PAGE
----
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Films by Shaun Scott

Filmmaker Shaun Scott has created three short videos that introduce key parts of Seattle's civil rights history. A Really Nice Place to Live examines Seattle's long history of racial inequality and segregation. The End of Old Days narrates a century of African American experiences in Seattle; A Family Affair relates the struggles of Chinese, Japanese, and Filipino Americans. Each is 10-15 minutes in length and can be watched online in several formats.

"The End of Old Days"

This 13 minute film explores a century of African American community building and civil rights activism in Seattle. It begins with the "Black Victorians" who formed a tiny community in the 1890s, moves thrrough the forging of a more sizeable black community in the early 20th century, and ends with the momentous surge of activism that culminated in the late 1960s. "The End Of Old Days" is narrated by filmmaker Shaun Scott, features voice actors Josh Shadlen, Lamont Wright and Dan Weiner, and showcases a rousing soundtrack by Evan Flory-Barnes' Threat of Beauty Orchestra. "The End Of Old Days" is both the title of the documentary feature, and the anthem that backs it.

"A Really Nice Place To Live"

This 13 minute film explores the race and class divisions that have accompanied Seattle's meteoric rise from a a tiny outpost in 1856 to the northwest's premier city. Filmmaker Shaun Scott critiques the “Seattle Nice” myth, shows the history of housing segregation, and argues that the amplified discontent of Blacks, Asian-Americans, and Whites themselves was what redeemed Seattle from its early transgressions."A Really Nice Place To Live" is narrated by Shaun Scott, features voice actors Scott Erola, Jordan Knight, and Juliana Wisdom, and showcases Evan Flory-Barnes' incomparable Threat of Beauty Orchestra.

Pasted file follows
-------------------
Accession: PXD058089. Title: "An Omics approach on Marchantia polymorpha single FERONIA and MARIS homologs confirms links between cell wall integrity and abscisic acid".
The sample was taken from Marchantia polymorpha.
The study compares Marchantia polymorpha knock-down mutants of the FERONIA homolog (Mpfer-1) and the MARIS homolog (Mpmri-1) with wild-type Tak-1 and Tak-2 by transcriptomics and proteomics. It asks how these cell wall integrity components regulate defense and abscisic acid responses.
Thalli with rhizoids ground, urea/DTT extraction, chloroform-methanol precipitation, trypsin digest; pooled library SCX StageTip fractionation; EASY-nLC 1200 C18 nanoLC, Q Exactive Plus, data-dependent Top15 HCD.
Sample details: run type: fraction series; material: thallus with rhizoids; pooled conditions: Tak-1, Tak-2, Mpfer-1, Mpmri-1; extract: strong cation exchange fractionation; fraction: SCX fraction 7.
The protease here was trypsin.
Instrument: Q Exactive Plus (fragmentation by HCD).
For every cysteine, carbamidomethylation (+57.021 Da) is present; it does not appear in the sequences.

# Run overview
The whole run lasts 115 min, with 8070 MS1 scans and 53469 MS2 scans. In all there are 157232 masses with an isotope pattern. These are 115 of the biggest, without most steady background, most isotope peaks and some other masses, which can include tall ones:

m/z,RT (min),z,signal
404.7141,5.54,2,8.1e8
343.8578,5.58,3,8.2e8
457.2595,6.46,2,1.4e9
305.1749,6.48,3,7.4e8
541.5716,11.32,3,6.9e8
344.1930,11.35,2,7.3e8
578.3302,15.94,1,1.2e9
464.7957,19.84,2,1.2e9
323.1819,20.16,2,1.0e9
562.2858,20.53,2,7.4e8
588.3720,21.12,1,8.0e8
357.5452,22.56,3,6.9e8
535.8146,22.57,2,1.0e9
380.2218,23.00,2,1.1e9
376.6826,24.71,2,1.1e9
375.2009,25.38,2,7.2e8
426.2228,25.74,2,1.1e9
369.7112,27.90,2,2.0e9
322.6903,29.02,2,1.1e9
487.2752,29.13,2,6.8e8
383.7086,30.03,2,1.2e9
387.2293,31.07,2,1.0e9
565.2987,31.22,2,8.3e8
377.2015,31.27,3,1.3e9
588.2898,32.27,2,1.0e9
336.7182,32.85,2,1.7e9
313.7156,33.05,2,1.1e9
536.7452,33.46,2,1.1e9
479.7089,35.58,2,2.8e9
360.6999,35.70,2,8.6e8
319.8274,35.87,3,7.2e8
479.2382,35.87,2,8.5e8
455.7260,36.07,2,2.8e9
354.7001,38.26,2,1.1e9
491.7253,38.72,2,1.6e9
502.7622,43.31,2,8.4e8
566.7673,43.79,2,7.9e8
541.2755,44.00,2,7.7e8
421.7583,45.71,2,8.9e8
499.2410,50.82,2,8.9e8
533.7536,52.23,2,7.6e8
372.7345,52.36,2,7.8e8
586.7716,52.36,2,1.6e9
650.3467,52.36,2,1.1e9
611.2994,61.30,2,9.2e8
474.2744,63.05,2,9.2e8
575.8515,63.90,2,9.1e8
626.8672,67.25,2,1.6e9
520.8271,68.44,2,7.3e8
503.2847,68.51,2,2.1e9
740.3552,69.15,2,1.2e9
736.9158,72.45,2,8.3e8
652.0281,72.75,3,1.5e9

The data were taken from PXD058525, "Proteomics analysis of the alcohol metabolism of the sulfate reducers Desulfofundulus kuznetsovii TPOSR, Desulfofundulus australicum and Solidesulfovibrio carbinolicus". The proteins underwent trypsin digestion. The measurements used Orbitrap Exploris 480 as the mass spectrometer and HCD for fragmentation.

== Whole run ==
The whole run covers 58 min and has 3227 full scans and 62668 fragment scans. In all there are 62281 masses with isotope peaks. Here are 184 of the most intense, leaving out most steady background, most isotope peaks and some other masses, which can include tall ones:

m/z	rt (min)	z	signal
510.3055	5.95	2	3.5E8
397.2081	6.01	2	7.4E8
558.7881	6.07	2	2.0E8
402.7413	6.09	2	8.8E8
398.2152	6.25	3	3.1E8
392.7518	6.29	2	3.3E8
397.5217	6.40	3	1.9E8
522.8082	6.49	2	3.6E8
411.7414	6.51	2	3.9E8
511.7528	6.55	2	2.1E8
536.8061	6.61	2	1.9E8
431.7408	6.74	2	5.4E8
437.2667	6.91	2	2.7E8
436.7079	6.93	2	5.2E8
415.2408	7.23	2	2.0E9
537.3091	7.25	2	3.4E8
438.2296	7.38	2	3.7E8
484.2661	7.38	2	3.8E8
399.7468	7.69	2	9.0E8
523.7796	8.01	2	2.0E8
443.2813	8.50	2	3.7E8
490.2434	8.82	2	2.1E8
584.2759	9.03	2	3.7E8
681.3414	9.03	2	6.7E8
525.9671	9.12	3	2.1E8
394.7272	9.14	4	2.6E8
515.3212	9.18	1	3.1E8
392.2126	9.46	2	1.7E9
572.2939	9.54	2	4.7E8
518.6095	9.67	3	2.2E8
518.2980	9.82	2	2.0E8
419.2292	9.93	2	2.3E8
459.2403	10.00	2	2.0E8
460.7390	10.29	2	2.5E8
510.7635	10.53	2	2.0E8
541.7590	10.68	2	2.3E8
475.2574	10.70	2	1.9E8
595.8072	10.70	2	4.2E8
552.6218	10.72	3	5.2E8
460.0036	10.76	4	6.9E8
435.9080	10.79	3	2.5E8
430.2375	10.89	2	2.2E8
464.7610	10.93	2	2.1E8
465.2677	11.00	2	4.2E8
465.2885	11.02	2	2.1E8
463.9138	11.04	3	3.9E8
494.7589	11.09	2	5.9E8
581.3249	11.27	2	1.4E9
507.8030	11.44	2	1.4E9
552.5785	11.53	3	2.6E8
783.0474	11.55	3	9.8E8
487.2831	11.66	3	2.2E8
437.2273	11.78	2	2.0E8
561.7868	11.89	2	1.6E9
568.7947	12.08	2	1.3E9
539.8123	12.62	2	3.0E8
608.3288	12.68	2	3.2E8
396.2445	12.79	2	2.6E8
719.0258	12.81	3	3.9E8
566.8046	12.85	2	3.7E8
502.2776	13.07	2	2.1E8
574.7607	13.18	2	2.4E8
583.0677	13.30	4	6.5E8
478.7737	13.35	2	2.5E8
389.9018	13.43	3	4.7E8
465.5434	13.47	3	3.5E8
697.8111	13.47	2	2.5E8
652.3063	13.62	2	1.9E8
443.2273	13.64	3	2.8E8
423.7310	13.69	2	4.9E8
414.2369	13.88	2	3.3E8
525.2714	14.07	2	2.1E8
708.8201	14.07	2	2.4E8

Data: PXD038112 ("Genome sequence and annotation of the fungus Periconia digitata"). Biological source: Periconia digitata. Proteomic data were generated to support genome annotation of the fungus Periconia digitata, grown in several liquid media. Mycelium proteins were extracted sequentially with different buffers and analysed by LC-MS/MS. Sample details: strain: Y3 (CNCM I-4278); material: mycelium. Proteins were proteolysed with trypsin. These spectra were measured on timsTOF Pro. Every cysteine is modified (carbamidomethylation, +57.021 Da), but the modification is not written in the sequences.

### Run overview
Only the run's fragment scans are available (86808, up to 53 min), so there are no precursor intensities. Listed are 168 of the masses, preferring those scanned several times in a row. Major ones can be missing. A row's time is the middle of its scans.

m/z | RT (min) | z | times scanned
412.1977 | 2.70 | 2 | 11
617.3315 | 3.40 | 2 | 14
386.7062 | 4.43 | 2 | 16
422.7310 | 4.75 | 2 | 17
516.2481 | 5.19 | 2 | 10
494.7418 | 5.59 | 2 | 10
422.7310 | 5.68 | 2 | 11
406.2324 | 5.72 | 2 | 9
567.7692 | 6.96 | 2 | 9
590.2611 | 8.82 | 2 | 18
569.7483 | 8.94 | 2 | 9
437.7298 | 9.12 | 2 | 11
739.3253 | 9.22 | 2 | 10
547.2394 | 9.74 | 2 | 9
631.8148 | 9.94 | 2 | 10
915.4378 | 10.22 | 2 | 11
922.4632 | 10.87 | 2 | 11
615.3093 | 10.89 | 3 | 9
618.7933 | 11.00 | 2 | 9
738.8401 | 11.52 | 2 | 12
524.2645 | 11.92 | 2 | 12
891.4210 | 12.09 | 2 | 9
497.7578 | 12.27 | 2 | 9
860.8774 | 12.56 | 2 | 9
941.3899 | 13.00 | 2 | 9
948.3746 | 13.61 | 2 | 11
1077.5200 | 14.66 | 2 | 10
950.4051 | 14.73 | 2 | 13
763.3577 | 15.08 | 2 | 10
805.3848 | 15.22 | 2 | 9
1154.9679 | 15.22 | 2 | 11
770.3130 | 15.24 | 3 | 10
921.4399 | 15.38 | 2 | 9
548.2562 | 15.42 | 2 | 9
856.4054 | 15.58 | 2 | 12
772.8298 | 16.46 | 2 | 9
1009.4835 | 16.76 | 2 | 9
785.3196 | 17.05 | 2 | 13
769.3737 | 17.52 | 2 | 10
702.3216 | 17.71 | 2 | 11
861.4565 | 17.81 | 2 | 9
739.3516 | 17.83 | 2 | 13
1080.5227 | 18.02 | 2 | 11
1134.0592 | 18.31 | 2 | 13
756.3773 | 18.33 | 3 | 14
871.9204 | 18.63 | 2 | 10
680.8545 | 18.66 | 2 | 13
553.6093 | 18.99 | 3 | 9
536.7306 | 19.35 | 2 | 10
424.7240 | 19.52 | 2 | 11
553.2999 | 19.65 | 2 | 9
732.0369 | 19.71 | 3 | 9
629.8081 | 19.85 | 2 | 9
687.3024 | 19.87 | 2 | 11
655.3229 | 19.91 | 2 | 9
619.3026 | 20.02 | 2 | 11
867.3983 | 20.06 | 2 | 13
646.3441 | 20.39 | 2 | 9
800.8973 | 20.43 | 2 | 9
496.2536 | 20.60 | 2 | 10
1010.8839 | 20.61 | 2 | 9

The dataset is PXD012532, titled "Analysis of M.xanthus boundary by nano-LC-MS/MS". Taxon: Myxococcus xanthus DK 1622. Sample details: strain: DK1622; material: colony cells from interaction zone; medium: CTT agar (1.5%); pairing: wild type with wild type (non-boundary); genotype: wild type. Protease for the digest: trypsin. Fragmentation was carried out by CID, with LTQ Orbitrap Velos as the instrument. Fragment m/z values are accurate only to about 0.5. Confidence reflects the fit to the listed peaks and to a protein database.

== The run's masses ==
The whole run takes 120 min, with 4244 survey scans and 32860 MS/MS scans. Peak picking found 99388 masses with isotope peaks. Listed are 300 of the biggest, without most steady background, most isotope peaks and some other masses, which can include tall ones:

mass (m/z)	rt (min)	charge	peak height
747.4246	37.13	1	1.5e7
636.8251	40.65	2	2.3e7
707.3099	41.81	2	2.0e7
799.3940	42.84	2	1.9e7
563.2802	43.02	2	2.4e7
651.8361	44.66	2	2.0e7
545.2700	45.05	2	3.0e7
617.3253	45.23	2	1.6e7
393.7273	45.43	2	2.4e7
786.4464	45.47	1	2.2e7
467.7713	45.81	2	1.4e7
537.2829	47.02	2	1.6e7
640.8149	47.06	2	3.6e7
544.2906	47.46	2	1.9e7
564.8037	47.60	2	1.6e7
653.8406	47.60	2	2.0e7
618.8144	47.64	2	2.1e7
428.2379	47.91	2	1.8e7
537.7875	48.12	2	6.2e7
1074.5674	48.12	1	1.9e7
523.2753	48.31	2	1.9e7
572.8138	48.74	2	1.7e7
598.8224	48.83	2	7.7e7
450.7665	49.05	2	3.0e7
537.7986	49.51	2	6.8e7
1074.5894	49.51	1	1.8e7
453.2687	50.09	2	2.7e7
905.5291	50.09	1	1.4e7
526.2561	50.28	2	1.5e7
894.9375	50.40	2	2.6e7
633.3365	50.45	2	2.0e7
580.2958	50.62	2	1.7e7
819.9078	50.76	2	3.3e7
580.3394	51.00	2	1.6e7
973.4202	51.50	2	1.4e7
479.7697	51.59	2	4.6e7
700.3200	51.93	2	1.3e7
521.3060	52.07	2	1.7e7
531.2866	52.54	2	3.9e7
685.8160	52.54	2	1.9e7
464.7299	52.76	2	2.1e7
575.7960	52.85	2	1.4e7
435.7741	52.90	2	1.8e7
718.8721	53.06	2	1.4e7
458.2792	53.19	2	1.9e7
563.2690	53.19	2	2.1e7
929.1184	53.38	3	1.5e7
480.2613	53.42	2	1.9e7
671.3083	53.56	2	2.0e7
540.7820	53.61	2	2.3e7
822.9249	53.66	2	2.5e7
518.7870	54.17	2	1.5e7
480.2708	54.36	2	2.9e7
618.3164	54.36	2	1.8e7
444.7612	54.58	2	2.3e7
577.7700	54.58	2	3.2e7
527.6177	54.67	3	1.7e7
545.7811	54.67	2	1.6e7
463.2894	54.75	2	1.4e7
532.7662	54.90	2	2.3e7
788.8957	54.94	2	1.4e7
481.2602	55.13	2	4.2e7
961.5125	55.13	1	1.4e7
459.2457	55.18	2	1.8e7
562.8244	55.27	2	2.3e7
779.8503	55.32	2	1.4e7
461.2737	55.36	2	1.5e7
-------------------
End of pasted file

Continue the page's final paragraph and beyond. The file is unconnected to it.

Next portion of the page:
"A Family Affair"

A history of Asians and Asian Americans in Seattle since the late 19th century, this 19 minute film moves from the anti-Chinese ethnic cleansing campaigns to Japanese internment and Phillipine trade-unionism. It covers the strategies of resistance and assimilation by Asians turned Asian Americans in the mid-20th Century, and culminates in a surging review of the successful fight to save the International District in the 1970s. "A Family Affair" is a collaborative effort narrated by Leslie Kwon, photographed by Chris Grunder (, scored by Joshua Shadlen and Industrial Revelation, and produced by Shaun Scott.

Filmmaker Shaun Scott graduated with a 2007 degree in History from the University of Washington. His previous films include Confronting The Reign: Asian-Americans, Blacks, and Whites in Seattle, Washington and Body and Soul: A Story of Blacks and Jews in America. He is a recipient of a 2008 Mayor's Office of Arts and Cultural Affairs CityArtist award for a documentary project about labor, race, immigration, and The Alaska-Yukon-Pacific Expedition. Mr. Scott has begun production on a series of shorts for The King County Equity and Social Justice Initiative. He lives in the University District and lists Richard Hofstadter, Chris Marker, and Duke Ellington as his chief creative influences.